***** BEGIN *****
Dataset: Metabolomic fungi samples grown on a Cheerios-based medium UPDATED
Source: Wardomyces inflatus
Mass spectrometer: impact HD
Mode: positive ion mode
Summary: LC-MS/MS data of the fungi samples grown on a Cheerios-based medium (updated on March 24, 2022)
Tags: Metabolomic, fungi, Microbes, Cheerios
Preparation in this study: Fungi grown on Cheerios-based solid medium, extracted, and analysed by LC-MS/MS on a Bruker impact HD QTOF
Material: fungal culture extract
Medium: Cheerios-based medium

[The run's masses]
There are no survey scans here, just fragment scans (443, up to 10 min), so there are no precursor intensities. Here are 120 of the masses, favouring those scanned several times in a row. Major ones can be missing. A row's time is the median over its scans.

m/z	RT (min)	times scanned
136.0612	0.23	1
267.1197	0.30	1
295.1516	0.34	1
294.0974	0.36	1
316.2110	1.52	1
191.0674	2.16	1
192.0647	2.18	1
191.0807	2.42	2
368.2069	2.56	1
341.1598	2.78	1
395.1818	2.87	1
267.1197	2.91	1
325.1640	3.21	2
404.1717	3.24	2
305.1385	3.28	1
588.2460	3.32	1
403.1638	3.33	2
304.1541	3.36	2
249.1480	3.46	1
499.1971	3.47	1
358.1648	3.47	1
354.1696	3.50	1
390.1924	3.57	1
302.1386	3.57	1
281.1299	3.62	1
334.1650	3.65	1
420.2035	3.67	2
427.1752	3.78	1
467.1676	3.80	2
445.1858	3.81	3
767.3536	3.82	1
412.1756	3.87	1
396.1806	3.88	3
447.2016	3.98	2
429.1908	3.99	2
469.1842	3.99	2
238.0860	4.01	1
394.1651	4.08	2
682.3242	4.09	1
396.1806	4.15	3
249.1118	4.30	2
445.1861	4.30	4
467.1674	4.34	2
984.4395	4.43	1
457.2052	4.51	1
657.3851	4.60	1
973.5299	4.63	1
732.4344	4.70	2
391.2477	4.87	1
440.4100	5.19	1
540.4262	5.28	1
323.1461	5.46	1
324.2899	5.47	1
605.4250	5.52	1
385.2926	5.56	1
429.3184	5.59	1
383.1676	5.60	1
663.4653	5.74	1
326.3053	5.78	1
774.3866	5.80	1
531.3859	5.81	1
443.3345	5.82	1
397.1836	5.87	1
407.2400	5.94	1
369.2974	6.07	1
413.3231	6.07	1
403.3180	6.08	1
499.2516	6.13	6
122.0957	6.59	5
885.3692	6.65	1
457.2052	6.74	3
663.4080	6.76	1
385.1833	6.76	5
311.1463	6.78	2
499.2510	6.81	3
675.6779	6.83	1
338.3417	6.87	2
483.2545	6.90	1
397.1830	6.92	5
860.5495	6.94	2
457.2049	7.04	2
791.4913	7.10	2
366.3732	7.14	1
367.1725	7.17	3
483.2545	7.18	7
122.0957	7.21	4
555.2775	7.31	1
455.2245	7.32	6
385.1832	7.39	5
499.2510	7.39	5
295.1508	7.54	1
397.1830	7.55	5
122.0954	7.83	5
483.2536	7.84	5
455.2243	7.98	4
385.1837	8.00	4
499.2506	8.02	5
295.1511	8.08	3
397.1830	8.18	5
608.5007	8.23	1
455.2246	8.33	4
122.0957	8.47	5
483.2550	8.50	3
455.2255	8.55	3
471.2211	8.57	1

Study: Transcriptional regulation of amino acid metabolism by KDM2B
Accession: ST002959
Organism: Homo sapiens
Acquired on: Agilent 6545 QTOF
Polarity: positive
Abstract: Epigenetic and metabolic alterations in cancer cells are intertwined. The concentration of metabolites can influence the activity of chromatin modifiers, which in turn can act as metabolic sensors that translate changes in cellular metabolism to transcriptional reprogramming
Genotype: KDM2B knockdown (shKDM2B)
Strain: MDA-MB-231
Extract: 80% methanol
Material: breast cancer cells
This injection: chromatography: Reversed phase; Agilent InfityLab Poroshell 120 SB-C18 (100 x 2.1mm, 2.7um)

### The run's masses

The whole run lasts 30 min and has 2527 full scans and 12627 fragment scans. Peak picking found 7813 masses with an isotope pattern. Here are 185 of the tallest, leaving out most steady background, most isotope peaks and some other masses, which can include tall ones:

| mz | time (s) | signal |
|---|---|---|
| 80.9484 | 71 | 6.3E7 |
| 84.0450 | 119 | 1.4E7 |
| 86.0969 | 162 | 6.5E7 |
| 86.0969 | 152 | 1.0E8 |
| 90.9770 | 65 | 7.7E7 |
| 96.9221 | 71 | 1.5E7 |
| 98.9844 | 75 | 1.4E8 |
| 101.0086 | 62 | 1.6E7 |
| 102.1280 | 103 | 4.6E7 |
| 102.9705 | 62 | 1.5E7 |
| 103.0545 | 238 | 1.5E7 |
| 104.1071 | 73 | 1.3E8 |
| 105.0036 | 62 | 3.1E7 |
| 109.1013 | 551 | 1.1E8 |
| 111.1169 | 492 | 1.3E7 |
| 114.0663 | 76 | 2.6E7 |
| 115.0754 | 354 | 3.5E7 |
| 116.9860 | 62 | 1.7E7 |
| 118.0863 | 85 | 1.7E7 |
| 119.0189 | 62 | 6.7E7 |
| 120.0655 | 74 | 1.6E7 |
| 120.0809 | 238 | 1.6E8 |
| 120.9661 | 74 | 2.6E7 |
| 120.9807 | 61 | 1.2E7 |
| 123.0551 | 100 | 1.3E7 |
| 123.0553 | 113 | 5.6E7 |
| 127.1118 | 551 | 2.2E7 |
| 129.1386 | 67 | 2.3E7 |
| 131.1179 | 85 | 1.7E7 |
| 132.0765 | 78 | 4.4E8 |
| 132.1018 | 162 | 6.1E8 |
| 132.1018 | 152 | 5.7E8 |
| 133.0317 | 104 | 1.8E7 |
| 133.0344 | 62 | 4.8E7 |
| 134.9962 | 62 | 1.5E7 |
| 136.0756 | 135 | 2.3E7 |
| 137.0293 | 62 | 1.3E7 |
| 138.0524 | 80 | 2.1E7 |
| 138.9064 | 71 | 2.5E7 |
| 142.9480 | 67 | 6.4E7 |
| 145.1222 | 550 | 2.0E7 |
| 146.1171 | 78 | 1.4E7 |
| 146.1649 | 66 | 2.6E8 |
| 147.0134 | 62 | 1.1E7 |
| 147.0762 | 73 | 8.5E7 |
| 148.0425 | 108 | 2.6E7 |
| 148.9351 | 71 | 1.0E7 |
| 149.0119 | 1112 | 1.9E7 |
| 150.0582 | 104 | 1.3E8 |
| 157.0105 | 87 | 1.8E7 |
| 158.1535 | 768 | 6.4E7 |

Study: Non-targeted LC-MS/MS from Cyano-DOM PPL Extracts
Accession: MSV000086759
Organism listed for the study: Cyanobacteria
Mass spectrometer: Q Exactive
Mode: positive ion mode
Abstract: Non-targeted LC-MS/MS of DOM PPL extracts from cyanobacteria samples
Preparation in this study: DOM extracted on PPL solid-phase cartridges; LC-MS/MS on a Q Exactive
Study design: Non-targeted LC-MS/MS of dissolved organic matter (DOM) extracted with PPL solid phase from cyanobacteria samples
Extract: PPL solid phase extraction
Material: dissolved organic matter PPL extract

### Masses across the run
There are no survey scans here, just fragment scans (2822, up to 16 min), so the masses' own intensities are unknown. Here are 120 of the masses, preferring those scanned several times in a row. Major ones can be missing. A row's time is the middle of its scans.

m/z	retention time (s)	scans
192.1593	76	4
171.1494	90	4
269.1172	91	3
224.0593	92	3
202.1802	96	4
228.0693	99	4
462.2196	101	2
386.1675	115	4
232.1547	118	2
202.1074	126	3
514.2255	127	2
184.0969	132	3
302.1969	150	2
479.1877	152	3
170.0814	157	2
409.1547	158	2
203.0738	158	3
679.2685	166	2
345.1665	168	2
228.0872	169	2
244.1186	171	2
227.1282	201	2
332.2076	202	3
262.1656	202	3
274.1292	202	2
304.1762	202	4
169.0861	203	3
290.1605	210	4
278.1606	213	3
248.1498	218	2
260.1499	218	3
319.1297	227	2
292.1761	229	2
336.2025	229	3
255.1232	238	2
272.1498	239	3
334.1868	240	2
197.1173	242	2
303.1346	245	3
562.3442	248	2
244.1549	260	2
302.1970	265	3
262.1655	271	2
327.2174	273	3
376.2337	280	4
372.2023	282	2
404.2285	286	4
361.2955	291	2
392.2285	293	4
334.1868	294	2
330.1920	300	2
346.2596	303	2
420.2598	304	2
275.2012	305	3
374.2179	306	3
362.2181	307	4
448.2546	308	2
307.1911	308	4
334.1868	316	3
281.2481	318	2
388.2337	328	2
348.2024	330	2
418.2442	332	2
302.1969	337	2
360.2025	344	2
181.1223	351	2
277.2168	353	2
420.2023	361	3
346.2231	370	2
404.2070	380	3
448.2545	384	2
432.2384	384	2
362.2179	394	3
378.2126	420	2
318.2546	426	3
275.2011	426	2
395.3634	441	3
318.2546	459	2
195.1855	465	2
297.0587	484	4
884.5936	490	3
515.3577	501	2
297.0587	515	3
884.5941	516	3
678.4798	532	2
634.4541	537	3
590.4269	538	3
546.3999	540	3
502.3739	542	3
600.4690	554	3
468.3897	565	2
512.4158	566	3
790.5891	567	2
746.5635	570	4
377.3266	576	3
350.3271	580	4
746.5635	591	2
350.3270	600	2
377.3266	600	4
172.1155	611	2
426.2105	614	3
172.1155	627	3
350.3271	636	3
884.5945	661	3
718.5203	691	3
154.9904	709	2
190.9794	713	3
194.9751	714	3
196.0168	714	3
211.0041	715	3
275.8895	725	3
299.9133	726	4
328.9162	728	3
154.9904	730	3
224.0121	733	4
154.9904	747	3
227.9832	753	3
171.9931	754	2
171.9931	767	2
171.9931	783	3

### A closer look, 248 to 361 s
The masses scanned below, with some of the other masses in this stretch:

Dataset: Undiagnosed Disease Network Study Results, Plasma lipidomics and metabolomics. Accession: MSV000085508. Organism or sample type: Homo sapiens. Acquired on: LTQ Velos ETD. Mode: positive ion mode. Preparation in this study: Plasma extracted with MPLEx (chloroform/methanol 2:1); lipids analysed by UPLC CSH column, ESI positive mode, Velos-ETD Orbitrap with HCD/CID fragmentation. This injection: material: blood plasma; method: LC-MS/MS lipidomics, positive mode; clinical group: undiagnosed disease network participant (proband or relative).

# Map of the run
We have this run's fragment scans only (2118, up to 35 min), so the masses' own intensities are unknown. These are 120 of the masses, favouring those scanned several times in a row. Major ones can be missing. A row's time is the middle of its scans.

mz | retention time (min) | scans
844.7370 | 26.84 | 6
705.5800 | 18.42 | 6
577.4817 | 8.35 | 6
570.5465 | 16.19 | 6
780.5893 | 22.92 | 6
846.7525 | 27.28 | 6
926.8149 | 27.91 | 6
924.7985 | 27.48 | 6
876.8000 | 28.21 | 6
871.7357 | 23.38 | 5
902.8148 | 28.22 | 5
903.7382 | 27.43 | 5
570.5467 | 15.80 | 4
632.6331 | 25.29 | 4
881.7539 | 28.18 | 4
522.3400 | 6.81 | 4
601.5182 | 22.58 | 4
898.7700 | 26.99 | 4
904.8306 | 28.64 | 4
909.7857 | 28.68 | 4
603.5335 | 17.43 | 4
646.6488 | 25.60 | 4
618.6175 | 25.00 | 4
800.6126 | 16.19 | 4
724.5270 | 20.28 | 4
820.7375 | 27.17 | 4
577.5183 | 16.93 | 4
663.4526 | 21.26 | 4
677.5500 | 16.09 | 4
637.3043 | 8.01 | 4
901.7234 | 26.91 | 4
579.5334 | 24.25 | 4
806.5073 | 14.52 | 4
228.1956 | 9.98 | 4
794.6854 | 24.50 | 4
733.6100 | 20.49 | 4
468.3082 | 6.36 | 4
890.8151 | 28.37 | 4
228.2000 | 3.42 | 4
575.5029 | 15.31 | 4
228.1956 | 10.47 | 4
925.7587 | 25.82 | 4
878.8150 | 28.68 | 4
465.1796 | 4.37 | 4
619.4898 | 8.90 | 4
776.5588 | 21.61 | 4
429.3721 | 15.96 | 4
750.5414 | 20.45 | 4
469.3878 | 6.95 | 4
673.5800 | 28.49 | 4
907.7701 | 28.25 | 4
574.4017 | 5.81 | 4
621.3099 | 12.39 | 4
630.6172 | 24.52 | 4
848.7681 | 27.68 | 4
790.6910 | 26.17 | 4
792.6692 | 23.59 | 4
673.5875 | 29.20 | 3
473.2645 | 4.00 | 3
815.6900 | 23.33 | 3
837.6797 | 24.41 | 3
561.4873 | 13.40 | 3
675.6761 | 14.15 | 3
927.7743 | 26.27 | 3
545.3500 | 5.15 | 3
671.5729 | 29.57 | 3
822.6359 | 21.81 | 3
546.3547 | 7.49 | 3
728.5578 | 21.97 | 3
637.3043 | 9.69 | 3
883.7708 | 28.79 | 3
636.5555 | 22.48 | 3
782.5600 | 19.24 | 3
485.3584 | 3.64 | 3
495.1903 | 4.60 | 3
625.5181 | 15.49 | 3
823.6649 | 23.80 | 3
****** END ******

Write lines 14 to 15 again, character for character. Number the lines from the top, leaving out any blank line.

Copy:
267.1197	0.30	1
295.1516	0.34	1